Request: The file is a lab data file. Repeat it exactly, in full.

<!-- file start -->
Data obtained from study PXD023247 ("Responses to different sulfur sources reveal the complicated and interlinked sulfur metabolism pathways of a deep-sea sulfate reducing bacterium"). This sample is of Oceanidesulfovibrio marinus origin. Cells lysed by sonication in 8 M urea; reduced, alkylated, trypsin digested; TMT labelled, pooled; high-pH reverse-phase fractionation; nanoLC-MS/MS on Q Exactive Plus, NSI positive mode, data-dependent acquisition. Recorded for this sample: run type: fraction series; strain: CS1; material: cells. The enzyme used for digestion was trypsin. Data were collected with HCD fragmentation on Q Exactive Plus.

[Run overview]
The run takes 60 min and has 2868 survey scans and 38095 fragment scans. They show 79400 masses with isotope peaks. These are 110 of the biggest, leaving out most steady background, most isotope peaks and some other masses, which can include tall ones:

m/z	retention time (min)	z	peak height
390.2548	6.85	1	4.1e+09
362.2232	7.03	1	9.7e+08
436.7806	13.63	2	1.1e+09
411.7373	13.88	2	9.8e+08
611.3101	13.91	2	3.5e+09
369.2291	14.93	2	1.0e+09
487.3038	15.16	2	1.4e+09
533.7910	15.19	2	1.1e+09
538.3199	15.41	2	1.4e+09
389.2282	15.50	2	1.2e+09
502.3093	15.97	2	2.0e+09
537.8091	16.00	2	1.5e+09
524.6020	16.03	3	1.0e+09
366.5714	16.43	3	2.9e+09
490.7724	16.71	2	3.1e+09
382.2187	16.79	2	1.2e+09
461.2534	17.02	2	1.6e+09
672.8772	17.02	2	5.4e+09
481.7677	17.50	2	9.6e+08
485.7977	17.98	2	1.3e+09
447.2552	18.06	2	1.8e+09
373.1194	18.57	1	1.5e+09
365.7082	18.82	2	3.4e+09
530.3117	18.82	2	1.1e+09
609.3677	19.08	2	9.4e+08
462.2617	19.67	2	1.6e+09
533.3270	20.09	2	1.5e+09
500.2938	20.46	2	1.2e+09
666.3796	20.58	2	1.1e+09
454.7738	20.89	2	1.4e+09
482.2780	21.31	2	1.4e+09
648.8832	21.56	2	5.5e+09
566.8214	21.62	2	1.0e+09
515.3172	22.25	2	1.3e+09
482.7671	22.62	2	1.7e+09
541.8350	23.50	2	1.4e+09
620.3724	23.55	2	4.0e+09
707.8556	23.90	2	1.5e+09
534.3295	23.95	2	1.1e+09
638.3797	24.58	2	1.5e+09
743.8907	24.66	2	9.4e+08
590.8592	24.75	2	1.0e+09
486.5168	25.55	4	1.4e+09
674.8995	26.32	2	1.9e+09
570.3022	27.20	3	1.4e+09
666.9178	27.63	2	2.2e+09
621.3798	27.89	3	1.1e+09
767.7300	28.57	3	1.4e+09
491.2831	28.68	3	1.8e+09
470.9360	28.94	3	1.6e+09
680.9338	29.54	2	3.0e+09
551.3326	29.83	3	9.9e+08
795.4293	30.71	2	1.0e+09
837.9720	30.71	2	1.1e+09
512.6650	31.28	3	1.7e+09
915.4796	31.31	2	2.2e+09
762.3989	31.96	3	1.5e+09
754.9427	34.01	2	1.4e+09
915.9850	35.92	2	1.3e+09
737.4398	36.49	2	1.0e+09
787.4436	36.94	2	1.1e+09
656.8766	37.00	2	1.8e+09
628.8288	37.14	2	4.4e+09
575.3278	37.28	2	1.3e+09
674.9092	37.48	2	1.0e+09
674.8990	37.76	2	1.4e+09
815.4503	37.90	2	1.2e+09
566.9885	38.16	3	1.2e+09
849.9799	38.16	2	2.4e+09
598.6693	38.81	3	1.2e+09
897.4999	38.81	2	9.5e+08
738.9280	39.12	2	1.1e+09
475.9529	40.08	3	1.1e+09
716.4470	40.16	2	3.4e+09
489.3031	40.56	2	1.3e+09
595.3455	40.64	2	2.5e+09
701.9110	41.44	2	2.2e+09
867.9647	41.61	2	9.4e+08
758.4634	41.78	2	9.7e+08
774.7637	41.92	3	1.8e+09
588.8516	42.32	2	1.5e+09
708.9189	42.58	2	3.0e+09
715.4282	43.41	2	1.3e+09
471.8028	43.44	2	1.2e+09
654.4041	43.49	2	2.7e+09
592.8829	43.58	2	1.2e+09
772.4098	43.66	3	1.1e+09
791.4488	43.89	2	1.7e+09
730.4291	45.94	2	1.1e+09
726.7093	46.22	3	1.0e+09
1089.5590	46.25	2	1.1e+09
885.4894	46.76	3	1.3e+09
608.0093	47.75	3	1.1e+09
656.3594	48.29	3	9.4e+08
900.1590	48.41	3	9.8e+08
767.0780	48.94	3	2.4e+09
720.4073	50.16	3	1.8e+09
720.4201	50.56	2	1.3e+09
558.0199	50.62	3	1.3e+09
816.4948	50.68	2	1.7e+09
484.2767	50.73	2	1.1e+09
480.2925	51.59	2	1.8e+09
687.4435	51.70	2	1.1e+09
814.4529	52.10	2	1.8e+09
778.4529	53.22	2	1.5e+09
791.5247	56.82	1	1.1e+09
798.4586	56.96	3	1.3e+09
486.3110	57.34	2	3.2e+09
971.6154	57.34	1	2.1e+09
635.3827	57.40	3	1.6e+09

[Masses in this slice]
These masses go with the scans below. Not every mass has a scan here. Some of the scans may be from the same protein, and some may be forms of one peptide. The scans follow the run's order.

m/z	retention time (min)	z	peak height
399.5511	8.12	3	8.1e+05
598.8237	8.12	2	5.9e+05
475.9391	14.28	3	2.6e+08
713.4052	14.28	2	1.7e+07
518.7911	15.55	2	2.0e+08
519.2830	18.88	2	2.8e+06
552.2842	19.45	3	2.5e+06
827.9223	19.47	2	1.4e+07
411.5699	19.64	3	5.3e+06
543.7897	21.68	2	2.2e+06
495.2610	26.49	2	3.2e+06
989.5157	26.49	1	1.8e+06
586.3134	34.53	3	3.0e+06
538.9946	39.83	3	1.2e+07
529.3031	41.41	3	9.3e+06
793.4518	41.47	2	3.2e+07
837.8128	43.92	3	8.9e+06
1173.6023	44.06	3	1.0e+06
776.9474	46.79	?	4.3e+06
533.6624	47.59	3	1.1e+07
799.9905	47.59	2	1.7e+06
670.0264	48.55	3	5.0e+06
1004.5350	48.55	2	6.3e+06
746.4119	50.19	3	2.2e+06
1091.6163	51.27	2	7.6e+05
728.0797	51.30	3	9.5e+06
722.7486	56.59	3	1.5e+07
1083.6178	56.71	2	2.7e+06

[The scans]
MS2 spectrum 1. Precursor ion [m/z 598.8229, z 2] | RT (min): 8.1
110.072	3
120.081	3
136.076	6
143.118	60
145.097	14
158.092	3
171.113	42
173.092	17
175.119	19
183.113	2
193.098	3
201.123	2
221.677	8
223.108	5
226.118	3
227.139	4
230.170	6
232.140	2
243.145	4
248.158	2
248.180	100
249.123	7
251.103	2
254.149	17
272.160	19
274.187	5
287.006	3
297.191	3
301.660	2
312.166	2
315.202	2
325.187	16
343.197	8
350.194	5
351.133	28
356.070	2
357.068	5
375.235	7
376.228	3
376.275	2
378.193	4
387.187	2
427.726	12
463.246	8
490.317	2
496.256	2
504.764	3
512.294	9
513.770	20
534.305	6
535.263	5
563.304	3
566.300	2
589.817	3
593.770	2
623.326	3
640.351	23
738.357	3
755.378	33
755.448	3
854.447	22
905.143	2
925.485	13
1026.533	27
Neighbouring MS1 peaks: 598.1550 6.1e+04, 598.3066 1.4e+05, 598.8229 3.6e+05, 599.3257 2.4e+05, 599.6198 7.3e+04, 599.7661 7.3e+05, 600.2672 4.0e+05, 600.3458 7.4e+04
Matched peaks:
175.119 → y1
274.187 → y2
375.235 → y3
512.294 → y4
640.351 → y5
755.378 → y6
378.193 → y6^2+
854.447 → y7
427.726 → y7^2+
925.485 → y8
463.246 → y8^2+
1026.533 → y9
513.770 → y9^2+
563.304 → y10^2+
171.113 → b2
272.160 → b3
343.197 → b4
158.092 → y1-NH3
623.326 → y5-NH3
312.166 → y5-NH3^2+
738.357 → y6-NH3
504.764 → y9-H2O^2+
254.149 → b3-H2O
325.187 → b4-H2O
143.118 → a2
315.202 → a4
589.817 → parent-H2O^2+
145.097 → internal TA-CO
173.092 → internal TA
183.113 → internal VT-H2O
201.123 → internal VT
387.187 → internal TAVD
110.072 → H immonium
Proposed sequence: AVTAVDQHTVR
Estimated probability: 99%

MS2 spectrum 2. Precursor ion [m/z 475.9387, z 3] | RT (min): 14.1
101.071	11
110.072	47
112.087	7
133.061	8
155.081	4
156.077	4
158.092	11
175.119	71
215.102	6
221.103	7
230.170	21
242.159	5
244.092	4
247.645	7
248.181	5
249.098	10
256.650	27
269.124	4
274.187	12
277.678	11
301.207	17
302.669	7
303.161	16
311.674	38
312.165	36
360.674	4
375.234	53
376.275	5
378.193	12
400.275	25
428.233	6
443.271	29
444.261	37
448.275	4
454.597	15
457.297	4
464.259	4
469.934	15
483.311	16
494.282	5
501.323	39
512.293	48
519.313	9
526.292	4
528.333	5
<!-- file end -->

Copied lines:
Data obtained from study PXD023247 ("Responses to different sulfur sources reveal the complicated and interlinked sulfur metabolism pathways of a deep-sea sulfate reducing bacterium"). This sample is of Oceanidesulfovibrio marinus origin. Cells lysed by sonication in 8 M urea; reduced, alkylated, trypsin digested; TMT labelled, pooled; high-pH reverse-phase fractionation; nanoLC-MS/MS on Q Exactive Plus, NSI positive mode, data-dependent acquisition. Recorded for this sample: run type: fraction series; strain: CS1; material: cells. The enzyme used for digestion was trypsin. Data were collected with HCD fragmentation on Q Exactive Plus.

[Run overview]
The run takes 60 min and has 2868 survey scans and 38095 fragment scans. They show 79400 masses with isotope peaks. These are 110 of the biggest, leaving out most steady background, most isotope peaks and some other masses, which can include tall ones:

m/z	retention time (min)	z	peak height
390.2548	6.85	1	4.1e+09
362.2232	7.03	1	9.7e+08
436.7806	13.63	2	1.1e+09
411.7373	13.88	2	9.8e+08
611.3101	13.91	2	3.5e+09
369.2291	14.93	2	1.0e+09
487.3038	15.16	2	1.4e+09
533.7910	15.19	2	1.1e+09
538.3199	15.41	2	1.4e+09
389.2282	15.50	2	1.2e+09
502.3093	15.97	2	2.0e+09
537.8091	16.00	2	1.5e+09
524.6020	16.03	3	1.0e+09
366.5714	16.43	3	2.9e+09
490.7724	16.71	2	3.1e+09
382.2187	16.79	2	1.2e+09
461.2534	17.02	2	1.6e+09
672.8772	17.02	2	5.4e+09
481.7677	17.50	2	9.6e+08
485.7977	17.98	2	1.3e+09
447.2552	18.06	2	1.8e+09
373.1194	18.57	1	1.5e+09
365.7082	18.82	2	3.4e+09
530.3117	18.82	2	1.1e+09
609.3677	19.08	2	9.4e+08
462.2617	19.67	2	1.6e+09
533.3270	20.09	2	1.5e+09
500.2938	20.46	2	1.2e+09
666.3796	20.58	2	1.1e+09
454.7738	20.89	2	1.4e+09
482.2780	21.31	2	1.4e+09
648.8832	21.56	2	5.5e+09
566.8214	21.62	2	1.0e+09
515.3172	22.25	2	1.3e+09
482.7671	22.62	2	1.7e+09
541.8350	23.50	2	1.4e+09
620.3724	23.55	2	4.0e+09
707.8556	23.90	2	1.5e+09
534.3295	23.95	2	1.1e+09
638.3797	24.58	2	1.5e+09
743.8907	24.66	2	9.4e+08
590.8592	24.75	2	1.0e+09
486.5168	25.55	4	1.4e+09
674.8995	26.32	2	1.9e+09
570.3022	27.20	3	1.4e+09
666.9178	27.63	2	2.2e+09
621.3798	27.89	3	1.1e+09
767.7300	28.57	3	1.4e+09
491.2831	28.68	3	1.8e+09
470.9360	28.94	3	1.6e+09
680.9338	29.54	2	3.0e+09
551.3326	29.83	3	9.9e+08
795.4293	30.71	2	1.0e+09
837.9720	30.71	2	1.1e+09
512.6650	31.28	3	1.7e+09
915.4796	31.31	2	2.2e+09
762.3989	31.96	3	1.5e+09
754.9427	34.01	2	1.4e+09
915.9850	35.92	2	1.3e+09
737.4398	36.49	2	1.0e+09
787.4436	36.94	2	1.1e+09
656.8766	37.00	2	1.8e+09
628.8288	37.14	2	4.4e+09
575.3278	37.28	2	1.3e+09
674.9092	37.48	2	1.0e+09
674.8990	37.76	2	1.4e+09
815.4503	37.90	2	1.2e+09
566.9885	38.16	3	1.2e+09
849.9799	38.16	2	2.4e+09
598.6693	38.81	3	1.2e+09
897.4999	38.81	2	9.5e+08
738.9280	39.12	2	1.1e+09
475.9529	40.08	3	1.1e+09
716.4470	40.16	2	3.4e+09
489.3031	40.56	2	1.3e+09
595.3455	40.64	2	2.5e+09
701.9110	41.44	2	2.2e+09
867.9647	41.61	2	9.4e+08
758.4634	41.78	2	9.7e+08
774.7637	41.92	3	1.8e+09
588.8516	42.32	2	1.5e+09
708.9189	42.58	2	3.0e+09
715.4282	43.41	2	1.3e+09
471.8028	43.44	2	1.2e+09
654.4041	43.49	2	2.7e+09
592.8829	43.58	2	1.2e+09
772.4098	43.66	3	1.1e+09
791.4488	43.89	2	1.7e+09
730.4291	45.94	2	1.1e+09
726.7093	46.22	3	1.0e+09
1089.5590	46.25	2	1.1e+09
885.4894	46.76	3	1.3e+09
608.0093	47.75	3	1.1e+09
656.3594	48.29	3	9.4e+08
900.1590	48.41	3	9.8e+08
767.0780	48.94	3	2.4e+09
720.4073	50.16	3	1.8e+09
720.4201	50.56	2	1.3e+09
558.0199	50.62	3	1.3e+09
816.4948	50.68	2	1.7e+09
484.2767	50.73	2	1.1e+09
480.2925	51.59	2	1.8e+09
687.4435	51.70	2	1.1e+09
814.4529	52.10	2	1.8e+09
778.4529	53.22	2	1.5e+09
791.5247	56.82	1	1.1e+09
798.4586	56.96	3	1.3e+09
486.3110	57.34	2	3.2e+09
971.6154	57.34	1	2.1e+09
635.3827	57.40	3	1.6e+09

[Masses in this slice]
These masses go with the scans below. Not every mass has a scan here. Some of the scans may be from the same protein, and some may be forms of one peptide. The scans follow the run's order.

m/z	retention time (min)	z	peak height
399.5511	8.12	3	8.1e+05
598.8237	8.12	2	5.9e+05
475.9391	14.28	3	2.6e+08
713.4052	14.28	2	1.7e+07
518.7911	15.55	2	2.0e+08
519.2830	18.88	2	2.8e+06
552.2842	19.45	3	2.5e+06
827.9223	19.47	2	1.4e+07
411.5699	19.64	3	5.3e+06
543.7897	21.68	2	2.2e+06
495.2610	26.49	2	3.2e+06
989.5157	26.49	1	1.8e+06
586.3134	34.53	3	3.0e+06
538.9946	39.83	3	1.2e+07
529.3031	41.41	3	9.3e+06
793.4518	41.47	2	3.2e+07
837.8128	43.92	3	8.9e+06
1173.6023	44.06	3	1.0e+06
776.9474	46.79	?	4.3e+06
533.6624	47.59	3	1.1e+07
799.9905	47.59	2	1.7e+06
670.0264	48.55	3	5.0e+06
1004.5350	48.55	2	6.3e+06
746.4119	50.19	3	2.2e+06
1091.6163	51.27	2	7.6e+05
728.0797	51.30	3	9.5e+06
722.7486	56.59	3	1.5e+07
1083.6178	56.71	2	2.7e+06

[The scans]
MS2 spectrum 1. Precursor ion [m/z 598.8229, z 2] | RT (min): 8.1
110.072	3
120.081	3
136.076	6
143.118	60
145.097	14
158.092	3
171.113	42
173.092	17
175.119	19
183.113	2
193.098	3
201.123	2
221.677	8
223.108	5
226.118	3
227.139	4
230.170	6
232.140	2
243.145	4
248.158	2
248.180	100
249.123	7
251.103	2
254.149	17
272.160	19
274.187	5
287.006	3
297.191	3
301.660	2
312.166	2
315.202	2
325.187	16
343.197	8
350.194	5
351.133	28
356.070	2
357.068	5
375.235	7
376.228	3
376.275	2
378.193	4
387.187	2
427.726	12
463.246	8
490.317	2
496.256	2
504.764	3
512.294	9
513.770	20
534.305	6
535.263	5
563.304	3
566.300	2
589.817	3
593.770	2
623.326	3
640.351	23
738.357	3
755.378	33
755.448	3
854.447	22
905.143	2
925.485	13
1026.533	27
Neighbouring MS1 peaks: 598.1550 6.1e+04, 598.3066 1.4e+05, 598.8229 3.6e+05, 599.3257 2.4e+05, 599.6198 7.3e+04, 599.7661 7.3e+05, 600.2672 4.0e+05, 600.3458 7.4e+04
Matched peaks:
175.119 → y1
274.187 → y2
375.235 → y3
512.294 → y4
640.351 → y5
755.378 → y6
378.193 → y6^2+
854.447 → y7
427.726 → y7^2+
925.485 → y8
463.246 → y8^2+
1026.533 → y9
513.770 → y9^2+
563.304 → y10^2+
171.113 → b2
272.160 → b3
343.197 → b4
158.092 → y1-NH3
623.326 → y5-NH3
312.166 → y5-NH3^2+
738.357 → y6-NH3
504.764 → y9-H2O^2+
254.149 → b3-H2O
325.187 → b4-H2O
143.118 → a2
315.202 → a4
589.817 → parent-H2O^2+
145.097 → internal TA-CO
173.092 → internal TA
183.113 → internal VT-H2O
201.123 → internal VT
387.187 → internal TAVD
110.072 → H immonium
Proposed sequence: AVTAVDQHTVR
Estimated probability: 99%

MS2 spectrum 2. Precursor ion [m/z 475.9387, z 3] | RT (min): 14.1
101.071	11
110.072	47
112.087	7
133.061	8
155.081	4
156.077	4
158.092	11
175.119	71
215.102	6
221.103	7
230.170	21
242.159	5
244.092	4
247.645	7
248.181	5
249.098	10
256.650	27
269.124	4
274.187	12
277.678	11
301.207	17
302.669	7
303.161	16
311.674	38
312.165	36
360.674	4
375.234	53
376.275	5
378.193	12
400.275	25
428.233	6
443.271	29
444.261	37
448.275	4
454.597	15
457.297	4
464.259	4
469.934	15
483.311	16
494.282	5
501.323	39
512.293	48
519.313	9
526.292	4
528.333	5